The Benefits of Yoga on Your Heart Health

December 17th, 2014

Studies have discovered some good news for those of us not keen on the idea of facing the winter elements in order to keep fit. A recent study has found that the gentle, peaceful practice of yoga is just as good for the heart as cycling is.

Researchers analysed a collection of studies into the impact of yoga, and found that it has a number of health benefits.

As well as leading to weight loss, yoga lowers blood pressure and cuts down high cholesterol. The benefits were found to be equal to those of more conventional exercise methods such as brisk walking and cycling. In some cases, it was even found that yoga was more beneficial than some prescription medication. Yoga can even help people to quit smoking.

These finding are essential, because it suggest that people who struggle to partake in conventional exercise are able to practice yoga instead, keeping their heart healthy. Heart disease is one of the UK's biggest killers, and over 70,000 lives are lost each year to heart attacks and other cardiac problems. The biggest risk factors include not exercising, obesity, high blood pressure, high cholesterol and smoking.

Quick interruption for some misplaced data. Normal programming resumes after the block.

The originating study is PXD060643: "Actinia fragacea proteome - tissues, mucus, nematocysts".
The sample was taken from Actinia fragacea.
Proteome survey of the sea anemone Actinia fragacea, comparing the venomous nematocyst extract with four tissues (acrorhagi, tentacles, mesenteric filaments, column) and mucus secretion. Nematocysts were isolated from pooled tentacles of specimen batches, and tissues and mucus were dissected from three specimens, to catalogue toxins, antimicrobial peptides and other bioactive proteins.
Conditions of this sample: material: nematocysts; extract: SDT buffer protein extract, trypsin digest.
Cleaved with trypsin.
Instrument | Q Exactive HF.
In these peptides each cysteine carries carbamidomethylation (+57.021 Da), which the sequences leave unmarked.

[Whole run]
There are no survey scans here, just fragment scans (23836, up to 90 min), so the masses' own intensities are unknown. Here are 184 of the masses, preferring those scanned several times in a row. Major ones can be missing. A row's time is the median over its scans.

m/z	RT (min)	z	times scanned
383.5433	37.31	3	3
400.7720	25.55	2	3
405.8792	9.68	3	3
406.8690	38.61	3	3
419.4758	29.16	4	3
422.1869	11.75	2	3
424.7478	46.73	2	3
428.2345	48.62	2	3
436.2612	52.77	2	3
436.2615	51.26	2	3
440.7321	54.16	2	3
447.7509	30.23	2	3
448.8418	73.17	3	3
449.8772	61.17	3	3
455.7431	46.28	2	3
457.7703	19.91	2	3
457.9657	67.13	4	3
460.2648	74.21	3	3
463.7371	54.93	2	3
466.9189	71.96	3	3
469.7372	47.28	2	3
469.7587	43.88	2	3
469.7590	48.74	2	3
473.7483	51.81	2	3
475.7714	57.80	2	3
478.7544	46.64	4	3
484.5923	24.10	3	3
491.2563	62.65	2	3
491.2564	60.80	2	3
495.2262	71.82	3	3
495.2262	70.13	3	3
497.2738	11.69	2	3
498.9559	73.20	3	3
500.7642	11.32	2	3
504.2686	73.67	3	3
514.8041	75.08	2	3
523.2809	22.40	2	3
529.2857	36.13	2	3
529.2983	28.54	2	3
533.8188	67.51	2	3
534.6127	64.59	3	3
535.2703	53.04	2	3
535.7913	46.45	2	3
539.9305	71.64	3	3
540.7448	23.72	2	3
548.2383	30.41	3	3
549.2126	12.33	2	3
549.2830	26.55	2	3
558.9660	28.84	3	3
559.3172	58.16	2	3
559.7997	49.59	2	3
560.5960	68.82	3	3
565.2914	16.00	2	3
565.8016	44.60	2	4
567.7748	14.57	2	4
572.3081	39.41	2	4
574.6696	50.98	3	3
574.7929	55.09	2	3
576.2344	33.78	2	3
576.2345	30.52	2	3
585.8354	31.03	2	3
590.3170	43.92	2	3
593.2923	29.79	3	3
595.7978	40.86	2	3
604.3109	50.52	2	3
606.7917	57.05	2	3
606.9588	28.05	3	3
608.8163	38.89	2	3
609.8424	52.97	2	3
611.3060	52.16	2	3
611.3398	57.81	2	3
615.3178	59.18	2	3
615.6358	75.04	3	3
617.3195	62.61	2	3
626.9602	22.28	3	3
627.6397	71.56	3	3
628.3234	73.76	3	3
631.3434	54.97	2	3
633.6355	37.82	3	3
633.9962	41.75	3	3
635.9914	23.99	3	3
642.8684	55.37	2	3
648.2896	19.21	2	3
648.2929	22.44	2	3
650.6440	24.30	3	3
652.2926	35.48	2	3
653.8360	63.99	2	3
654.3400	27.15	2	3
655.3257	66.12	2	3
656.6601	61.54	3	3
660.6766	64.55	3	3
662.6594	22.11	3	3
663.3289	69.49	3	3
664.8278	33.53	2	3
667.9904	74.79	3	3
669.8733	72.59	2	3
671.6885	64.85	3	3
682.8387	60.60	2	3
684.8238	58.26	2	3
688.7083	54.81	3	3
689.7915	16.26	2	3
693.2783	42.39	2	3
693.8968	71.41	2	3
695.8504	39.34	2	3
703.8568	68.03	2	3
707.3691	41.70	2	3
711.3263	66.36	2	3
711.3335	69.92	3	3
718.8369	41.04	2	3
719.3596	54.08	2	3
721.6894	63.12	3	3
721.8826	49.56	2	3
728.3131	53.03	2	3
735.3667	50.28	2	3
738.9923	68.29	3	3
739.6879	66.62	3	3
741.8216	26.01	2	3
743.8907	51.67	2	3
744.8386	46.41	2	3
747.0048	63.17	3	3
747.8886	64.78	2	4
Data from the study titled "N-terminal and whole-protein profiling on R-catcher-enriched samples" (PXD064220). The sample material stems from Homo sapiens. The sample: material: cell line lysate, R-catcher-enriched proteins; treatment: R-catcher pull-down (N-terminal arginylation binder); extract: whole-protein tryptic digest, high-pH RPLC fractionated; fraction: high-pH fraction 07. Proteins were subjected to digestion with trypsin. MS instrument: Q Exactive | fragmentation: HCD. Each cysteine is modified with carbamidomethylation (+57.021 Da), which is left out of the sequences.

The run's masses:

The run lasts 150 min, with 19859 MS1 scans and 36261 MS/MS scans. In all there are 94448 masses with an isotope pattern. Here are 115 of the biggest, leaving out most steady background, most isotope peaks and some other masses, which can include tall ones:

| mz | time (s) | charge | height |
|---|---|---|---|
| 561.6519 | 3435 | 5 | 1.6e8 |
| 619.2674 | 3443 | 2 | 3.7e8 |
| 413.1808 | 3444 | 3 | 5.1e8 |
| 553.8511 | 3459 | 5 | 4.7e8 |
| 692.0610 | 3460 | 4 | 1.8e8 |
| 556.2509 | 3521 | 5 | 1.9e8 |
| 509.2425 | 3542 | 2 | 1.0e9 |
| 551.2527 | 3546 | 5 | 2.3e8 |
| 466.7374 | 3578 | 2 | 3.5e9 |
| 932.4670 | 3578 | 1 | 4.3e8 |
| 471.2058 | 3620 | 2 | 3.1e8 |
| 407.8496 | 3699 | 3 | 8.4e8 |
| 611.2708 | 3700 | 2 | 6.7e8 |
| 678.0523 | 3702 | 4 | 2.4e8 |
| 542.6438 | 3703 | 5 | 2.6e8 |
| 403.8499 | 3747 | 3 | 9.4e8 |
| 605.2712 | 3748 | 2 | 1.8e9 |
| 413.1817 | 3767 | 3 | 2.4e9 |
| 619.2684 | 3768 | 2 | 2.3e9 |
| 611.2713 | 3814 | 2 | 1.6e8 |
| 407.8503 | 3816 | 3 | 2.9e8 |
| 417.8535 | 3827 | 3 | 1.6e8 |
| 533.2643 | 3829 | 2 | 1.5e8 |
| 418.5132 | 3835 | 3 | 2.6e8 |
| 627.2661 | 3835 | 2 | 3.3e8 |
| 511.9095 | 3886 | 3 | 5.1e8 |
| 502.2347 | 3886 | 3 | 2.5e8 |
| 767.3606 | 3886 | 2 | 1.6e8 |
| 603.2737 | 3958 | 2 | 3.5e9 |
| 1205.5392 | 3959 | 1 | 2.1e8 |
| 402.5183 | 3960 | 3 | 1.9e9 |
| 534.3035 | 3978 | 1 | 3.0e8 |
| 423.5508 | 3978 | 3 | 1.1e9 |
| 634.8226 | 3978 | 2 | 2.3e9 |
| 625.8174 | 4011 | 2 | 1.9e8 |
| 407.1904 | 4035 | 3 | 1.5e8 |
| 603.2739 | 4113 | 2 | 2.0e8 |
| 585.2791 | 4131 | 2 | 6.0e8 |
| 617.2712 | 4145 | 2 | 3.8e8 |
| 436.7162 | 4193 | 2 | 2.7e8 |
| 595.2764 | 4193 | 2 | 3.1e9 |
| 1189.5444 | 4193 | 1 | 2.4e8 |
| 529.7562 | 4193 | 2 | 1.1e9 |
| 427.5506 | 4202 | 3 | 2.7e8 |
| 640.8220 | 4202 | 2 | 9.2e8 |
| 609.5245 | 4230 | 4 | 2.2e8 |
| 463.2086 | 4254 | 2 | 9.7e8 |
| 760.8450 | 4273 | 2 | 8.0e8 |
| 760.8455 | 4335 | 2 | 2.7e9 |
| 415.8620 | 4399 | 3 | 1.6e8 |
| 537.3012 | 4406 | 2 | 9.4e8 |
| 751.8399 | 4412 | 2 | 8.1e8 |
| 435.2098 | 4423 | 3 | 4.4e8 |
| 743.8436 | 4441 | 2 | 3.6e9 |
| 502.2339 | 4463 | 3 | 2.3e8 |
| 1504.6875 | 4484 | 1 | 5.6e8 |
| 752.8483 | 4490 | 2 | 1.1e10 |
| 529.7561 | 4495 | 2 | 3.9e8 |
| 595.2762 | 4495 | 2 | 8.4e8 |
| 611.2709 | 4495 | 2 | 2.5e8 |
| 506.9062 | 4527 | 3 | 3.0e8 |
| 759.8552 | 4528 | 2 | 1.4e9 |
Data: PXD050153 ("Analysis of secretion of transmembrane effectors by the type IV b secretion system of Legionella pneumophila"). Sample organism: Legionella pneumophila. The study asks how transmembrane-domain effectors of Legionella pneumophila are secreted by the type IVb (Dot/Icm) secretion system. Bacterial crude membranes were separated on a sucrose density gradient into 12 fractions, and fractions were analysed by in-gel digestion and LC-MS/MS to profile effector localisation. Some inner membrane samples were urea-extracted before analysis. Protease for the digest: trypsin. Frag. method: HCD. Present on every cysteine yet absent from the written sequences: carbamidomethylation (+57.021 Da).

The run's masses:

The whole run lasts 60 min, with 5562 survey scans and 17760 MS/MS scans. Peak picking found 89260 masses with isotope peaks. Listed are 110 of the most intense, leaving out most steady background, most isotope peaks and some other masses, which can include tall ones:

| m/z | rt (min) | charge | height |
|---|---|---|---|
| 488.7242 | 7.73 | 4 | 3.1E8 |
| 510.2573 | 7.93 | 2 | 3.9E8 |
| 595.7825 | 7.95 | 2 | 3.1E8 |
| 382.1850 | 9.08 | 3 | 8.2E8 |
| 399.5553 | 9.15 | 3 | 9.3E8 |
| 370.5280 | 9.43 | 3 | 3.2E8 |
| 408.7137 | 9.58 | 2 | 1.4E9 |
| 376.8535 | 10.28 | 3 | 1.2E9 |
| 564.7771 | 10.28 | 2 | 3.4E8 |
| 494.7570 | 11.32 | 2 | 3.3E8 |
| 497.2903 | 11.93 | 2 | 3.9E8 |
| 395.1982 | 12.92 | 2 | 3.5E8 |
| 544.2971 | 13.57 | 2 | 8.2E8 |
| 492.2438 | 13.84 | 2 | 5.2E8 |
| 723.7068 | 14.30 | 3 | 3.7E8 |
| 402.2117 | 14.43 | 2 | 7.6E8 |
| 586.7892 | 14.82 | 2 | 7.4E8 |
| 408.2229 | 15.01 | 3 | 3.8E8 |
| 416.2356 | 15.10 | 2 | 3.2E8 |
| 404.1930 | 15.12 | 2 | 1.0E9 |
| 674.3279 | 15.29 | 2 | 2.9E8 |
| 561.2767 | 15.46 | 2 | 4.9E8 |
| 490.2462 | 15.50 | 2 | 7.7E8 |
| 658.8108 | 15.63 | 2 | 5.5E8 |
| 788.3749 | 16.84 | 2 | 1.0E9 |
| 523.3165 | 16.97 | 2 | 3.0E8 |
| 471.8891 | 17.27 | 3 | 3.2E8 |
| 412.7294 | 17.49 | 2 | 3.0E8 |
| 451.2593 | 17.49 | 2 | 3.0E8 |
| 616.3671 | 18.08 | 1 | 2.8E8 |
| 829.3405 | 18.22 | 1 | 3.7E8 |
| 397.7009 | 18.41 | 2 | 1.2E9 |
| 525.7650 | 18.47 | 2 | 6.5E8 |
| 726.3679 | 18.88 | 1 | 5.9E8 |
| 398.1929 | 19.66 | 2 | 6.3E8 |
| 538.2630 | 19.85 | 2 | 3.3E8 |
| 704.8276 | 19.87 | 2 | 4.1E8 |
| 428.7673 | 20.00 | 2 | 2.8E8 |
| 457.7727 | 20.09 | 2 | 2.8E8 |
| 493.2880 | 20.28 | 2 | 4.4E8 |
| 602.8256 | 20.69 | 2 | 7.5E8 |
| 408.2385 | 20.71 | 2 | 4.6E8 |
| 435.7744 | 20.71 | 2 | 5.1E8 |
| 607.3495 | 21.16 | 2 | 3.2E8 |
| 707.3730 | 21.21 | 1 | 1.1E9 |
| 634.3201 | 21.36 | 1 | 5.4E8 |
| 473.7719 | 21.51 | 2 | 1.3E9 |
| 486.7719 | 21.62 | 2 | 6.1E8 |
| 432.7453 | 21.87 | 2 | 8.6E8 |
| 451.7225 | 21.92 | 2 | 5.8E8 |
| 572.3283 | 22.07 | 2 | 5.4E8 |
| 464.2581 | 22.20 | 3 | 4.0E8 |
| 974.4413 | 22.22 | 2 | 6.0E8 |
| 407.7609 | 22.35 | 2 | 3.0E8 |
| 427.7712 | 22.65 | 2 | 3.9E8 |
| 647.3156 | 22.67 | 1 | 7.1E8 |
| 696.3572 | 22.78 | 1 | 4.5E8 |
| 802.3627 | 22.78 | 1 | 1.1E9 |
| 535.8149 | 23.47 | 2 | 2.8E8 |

The researchers are unsure of the reason why yoga is so effective, but believe that the combination of stress relief and exercise may be the answer. Yoga focuses on breathing and working the muscles, which brings more oxygen to the body, leading to lower blood pressure.

37 studies into yoga's health benefits were analysed, and these studies involved over 2,700 people. It was found that yoga had a clear impact on the health of the candidates.

Men and women who were prescribed yoga as part of one study lost 5lb more than those who didn't do any extra exercise. The people practicing yoga for around 3 months also saw a drop in both blood pressure and cholesterol. These findings can be found in the European Journal of Preventative Cardiology.

One trial involved people at risk of heart problems, and it was found that their blood pressure dropped nearly 3 times as much when practicing yoga compared to when taking prescription medication. Yoga was also helpful to people who already receiving treatment for heart disease.

However, the most exciting results were connected with exercise. The analysis showed that yoga was just as good as conventional exercise in the improvement of heart health. The significance of these findings lies in the suggestion that people who prefer not to perform conventional aerobic exercises can still achieve the same results through yoga. Yoga can improve quality of life better than other exercise techniques by easing anxiety and stress.

According to the NHS, people of all ages can take up yoga, and chair-based yoga is an option for people who are unable to sit down easily on the floor.